“So far I have given presentations for the softball, women’s soccer, football, volleyball and golf teams,” she said. “We’re just trying to help enhance their performance and overall health. We talk to the players about fluid replacement, pre- and post-competition meals, portion sizes, protein, healthy snacking and label reading – whatever will benefit them the most.”

Additional research is involved.

“When I went to present to the golf team, I pulled up some information on the humidity levels of where they’ll be playing in April, May and June,” she said. “Since they’re sometimes on the course for 10 hours at a time, we talked about snacks they can bring along to keep their blood sugar levels steady.”

NIU’s football players also have enjoyed the lessons, she said.

Several of them kept three-day food records – two weekdays and one weekend day – and sent the information to Meister, who analyzed their nutritional practices through the Foodwise computer program. The program creates individualized reports that Lukaszuk, a registered dietitian, uses when she sits down with the team members.

Such intervention is critical for sports performance enhancement and long-term health, Meister said.

“Their training is very intense. If they are not getting the right amount of calories from the right food sources, then they can really do damage to their bodies. Proper nutrition enhances the results of the work they do in the weight room,” she said.

Tiffany Gouldsberry, also a master’s degree student and dietetic intern, helped to coordinate a health night event at Wright School.

Designed for the whole family, the evening featured programs on healthy snacks – children made “bugs” out of carrot sticks, grapes, celery, raisins and more – as well as relieving stress and physical activity.

“It was a really good start for me to do that before the internship – to go out into the community and see what kind of programming we could offer the general public to improve their nutrition and increase their physical activity,” Gouldsberry said.

Indeed, she plans to continue the community emphasis into her professional life. “I want to work with well people,” she said, “and work more in prevention rather than intervention.”

For Stephanie Kalivas, who graduated last May and now works as a diet technician and fitness coach, the outreach came in the form of the “Fit Families” and food pyramid handouts.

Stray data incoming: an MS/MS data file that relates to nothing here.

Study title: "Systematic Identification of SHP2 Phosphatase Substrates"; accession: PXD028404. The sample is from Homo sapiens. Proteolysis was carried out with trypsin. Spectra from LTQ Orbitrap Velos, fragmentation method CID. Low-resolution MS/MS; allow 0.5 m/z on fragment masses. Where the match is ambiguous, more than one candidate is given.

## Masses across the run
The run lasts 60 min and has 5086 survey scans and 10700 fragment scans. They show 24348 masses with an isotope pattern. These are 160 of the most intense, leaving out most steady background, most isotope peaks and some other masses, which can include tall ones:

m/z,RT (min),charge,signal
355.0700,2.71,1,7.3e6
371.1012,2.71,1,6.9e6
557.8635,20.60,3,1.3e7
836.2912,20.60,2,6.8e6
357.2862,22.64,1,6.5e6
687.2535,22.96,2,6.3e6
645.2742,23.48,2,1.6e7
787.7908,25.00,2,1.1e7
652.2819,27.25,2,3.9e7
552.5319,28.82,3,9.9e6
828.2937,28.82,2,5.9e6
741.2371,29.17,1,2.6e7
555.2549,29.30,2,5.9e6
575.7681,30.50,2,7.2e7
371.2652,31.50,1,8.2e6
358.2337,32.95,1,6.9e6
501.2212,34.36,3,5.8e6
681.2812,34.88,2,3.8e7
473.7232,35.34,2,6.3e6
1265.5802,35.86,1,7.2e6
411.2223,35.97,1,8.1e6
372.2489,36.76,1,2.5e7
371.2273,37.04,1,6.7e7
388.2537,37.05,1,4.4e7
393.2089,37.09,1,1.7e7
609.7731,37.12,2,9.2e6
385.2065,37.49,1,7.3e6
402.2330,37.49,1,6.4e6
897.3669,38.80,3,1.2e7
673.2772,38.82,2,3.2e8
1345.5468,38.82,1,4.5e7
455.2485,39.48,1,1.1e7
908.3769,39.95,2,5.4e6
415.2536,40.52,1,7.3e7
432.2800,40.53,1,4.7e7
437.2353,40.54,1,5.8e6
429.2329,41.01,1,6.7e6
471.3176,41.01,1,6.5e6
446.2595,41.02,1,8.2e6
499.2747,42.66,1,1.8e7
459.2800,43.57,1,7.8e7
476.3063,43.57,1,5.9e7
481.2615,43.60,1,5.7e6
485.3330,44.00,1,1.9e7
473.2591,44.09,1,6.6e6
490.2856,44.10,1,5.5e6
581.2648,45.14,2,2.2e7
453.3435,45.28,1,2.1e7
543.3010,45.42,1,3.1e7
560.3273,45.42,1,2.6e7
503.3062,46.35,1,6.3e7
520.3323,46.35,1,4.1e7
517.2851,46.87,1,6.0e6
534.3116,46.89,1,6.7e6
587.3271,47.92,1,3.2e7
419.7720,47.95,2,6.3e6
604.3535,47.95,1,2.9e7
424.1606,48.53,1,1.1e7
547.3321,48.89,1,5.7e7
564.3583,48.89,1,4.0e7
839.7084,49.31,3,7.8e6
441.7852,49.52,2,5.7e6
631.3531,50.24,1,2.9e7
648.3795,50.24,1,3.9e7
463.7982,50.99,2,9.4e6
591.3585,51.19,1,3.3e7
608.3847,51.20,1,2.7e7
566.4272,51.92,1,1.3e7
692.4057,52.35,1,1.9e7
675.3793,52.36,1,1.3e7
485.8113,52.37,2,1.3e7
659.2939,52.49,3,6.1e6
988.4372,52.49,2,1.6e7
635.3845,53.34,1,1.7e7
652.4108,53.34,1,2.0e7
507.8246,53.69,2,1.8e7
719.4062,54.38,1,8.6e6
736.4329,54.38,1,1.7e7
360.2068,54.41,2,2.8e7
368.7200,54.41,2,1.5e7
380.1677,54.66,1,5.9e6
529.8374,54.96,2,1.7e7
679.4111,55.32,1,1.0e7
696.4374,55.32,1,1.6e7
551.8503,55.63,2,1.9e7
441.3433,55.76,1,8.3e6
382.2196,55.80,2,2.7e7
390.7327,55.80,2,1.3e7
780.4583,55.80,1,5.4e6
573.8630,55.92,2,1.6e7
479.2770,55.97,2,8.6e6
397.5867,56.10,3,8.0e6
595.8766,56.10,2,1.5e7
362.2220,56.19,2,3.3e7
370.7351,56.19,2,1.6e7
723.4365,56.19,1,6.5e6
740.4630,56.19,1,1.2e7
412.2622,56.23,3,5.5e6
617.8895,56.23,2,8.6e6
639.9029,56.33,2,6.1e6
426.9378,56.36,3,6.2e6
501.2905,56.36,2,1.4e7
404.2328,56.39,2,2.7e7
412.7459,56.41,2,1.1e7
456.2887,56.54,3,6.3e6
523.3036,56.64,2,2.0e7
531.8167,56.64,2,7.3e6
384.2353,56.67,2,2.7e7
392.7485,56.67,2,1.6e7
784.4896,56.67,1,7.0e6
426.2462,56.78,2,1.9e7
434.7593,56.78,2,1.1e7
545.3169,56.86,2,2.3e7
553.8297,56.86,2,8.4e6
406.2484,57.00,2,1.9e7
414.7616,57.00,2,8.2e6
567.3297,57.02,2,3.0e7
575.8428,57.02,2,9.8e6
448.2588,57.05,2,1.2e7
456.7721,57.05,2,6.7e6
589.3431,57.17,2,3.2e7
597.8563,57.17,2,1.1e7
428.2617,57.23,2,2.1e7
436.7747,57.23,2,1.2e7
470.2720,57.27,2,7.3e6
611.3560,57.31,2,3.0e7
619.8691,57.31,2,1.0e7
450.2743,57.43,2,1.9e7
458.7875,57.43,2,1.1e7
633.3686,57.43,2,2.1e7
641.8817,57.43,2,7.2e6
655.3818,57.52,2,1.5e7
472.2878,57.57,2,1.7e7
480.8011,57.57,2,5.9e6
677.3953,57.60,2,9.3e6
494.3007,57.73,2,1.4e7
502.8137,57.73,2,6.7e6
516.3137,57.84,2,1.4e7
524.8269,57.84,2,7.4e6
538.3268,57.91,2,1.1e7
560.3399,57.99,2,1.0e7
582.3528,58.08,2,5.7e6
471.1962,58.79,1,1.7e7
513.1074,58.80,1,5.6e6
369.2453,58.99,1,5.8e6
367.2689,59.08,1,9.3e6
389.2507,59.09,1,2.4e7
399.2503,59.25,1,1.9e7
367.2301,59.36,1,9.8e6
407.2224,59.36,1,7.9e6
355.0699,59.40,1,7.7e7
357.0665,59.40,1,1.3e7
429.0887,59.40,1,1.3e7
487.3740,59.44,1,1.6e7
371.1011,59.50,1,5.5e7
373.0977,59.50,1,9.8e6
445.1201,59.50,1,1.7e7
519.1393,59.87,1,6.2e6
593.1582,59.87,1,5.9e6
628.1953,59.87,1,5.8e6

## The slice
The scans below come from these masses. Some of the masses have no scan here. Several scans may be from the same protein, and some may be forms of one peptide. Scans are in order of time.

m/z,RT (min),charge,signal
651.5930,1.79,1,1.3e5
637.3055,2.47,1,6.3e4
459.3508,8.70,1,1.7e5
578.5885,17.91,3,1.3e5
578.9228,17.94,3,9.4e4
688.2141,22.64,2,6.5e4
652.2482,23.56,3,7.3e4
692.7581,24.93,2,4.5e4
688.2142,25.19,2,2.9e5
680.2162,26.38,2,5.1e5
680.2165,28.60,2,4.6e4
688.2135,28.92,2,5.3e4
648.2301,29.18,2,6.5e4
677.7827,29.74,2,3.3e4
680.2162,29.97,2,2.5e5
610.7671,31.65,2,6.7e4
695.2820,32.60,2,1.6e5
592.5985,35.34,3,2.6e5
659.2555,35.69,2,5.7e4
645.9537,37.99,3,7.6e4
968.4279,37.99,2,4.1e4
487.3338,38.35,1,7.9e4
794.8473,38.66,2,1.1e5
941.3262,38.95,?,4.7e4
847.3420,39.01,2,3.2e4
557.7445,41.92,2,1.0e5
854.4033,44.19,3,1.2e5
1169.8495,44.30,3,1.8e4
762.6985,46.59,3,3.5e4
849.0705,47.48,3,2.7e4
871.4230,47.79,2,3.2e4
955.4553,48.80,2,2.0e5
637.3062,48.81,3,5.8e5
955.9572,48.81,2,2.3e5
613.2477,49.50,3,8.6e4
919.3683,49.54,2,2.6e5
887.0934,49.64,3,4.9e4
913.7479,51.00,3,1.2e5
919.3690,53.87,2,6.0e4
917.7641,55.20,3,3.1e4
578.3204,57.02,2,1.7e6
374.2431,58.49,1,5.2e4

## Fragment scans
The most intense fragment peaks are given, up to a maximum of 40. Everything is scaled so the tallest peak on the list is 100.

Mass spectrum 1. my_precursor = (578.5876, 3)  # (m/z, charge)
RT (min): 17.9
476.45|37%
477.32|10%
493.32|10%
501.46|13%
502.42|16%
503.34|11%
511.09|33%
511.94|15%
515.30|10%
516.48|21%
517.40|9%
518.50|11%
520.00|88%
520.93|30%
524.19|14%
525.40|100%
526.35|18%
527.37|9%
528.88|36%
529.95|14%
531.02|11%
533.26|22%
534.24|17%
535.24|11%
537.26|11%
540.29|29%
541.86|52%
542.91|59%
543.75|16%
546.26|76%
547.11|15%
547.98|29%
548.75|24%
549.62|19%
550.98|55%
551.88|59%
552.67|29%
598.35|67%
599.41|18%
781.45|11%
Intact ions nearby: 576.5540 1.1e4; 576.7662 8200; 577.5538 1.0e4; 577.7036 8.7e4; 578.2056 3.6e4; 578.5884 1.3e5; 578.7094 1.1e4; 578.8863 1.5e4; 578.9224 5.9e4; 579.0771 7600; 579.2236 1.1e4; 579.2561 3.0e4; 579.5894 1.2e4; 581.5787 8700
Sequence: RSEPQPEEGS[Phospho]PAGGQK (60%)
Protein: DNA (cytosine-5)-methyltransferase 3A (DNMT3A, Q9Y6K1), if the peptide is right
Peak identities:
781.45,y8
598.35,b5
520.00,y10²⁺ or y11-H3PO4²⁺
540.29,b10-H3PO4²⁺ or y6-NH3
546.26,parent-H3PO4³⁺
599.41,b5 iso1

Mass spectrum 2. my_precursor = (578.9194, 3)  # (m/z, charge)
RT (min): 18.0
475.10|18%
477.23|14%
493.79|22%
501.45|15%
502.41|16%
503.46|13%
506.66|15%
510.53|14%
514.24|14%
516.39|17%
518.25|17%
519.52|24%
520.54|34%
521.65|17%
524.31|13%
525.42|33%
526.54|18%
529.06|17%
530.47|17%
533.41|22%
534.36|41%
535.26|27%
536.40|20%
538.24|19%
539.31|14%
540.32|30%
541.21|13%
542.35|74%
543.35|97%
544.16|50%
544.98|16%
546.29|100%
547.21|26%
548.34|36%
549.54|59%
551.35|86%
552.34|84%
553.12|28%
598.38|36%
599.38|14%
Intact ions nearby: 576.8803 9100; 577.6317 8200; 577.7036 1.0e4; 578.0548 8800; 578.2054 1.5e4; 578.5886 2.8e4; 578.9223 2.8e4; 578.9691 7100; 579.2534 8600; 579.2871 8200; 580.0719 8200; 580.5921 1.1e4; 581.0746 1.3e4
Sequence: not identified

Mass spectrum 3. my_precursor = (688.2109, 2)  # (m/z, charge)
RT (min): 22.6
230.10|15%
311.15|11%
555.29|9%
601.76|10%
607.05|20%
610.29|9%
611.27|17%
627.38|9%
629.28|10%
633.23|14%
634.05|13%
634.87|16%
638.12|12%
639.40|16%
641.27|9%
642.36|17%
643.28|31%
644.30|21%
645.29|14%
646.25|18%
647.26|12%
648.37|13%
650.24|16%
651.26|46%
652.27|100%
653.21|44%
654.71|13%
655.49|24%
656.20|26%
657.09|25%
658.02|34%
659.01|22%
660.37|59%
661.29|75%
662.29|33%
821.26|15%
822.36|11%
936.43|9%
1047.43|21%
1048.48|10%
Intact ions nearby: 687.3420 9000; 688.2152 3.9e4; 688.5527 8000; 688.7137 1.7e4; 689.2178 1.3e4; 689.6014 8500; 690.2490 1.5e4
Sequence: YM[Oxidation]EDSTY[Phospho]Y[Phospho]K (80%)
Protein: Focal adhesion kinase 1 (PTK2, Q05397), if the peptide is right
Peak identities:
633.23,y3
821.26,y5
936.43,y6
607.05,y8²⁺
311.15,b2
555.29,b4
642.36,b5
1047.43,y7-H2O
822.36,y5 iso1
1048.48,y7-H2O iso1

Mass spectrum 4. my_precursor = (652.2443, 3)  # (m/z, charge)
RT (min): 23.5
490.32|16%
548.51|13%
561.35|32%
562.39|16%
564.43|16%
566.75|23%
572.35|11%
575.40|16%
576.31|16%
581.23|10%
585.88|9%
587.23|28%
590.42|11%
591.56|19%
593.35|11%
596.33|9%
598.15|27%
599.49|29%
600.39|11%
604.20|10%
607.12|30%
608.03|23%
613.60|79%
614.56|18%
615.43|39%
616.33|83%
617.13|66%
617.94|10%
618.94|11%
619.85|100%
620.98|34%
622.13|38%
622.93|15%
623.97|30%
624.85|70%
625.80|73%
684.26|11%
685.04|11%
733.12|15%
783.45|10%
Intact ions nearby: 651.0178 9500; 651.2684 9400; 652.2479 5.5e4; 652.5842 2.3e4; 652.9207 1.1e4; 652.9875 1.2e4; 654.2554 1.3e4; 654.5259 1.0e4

“We were working with the DeKalb County WIC program,” Kalivas said. “Our project was related to the childhood obesity issue and helping their nutritionists develop some materials for their clients.”

The project branched into devising strategies for nutritionists on how to use a nutrition education handout created by Community Nutrition students to address overweight or the potential of overweight in children. “It’s obviously a sensitive issue. We got very positive feedback at the end of the semester,” she said.

“It was just a great experience to be out in the professional setting working with these WIC nutritionists,” Kalivas added. “We got a little glimpse into what they do on an everyday basis and learned a lot about the childhood obesity epidemic, which continues to escalate in this country, unfortunately.”

Graduate student Tom Jordan counseled patrons of the Student Recreation Center interested in changing their diets.

“They’d give us what they’re currently eating and tell us what their exercise or fitness goals were, and then we’d try to correlate changes,” Jordan said. “A lot of people who would come in were eating just one really big meal a day. We worked on trying to get them to eat smaller meals portioned throughout the day.”

Even though the students knew “they were supposed to exercise and go over to the Rec, they didn’t know what they should be doing,” Jordan added. “It gave them an opportunity to ask other questions: ‘Is this food healthy?’ ‘I heard this from a friend. Is this right?’ They really do learn quite a bit.”

As did Jordan.

“It was good for me just to be able to have the experience of talking with people, seeing what they’re going through and approaching the problem-solving,” he said. “I’d love to do counseling at a fitness facility or with a sports team.”

Although the work in the community can be rigorous, students mostly are positive about their experiences and walk away with a better idea of what a dietitian or nutritionist does in the community.

“Seeing the work the nutrition and dietetics students do is inspiring,” Ozier said. “They make the ND faculty and the NIU community proud.”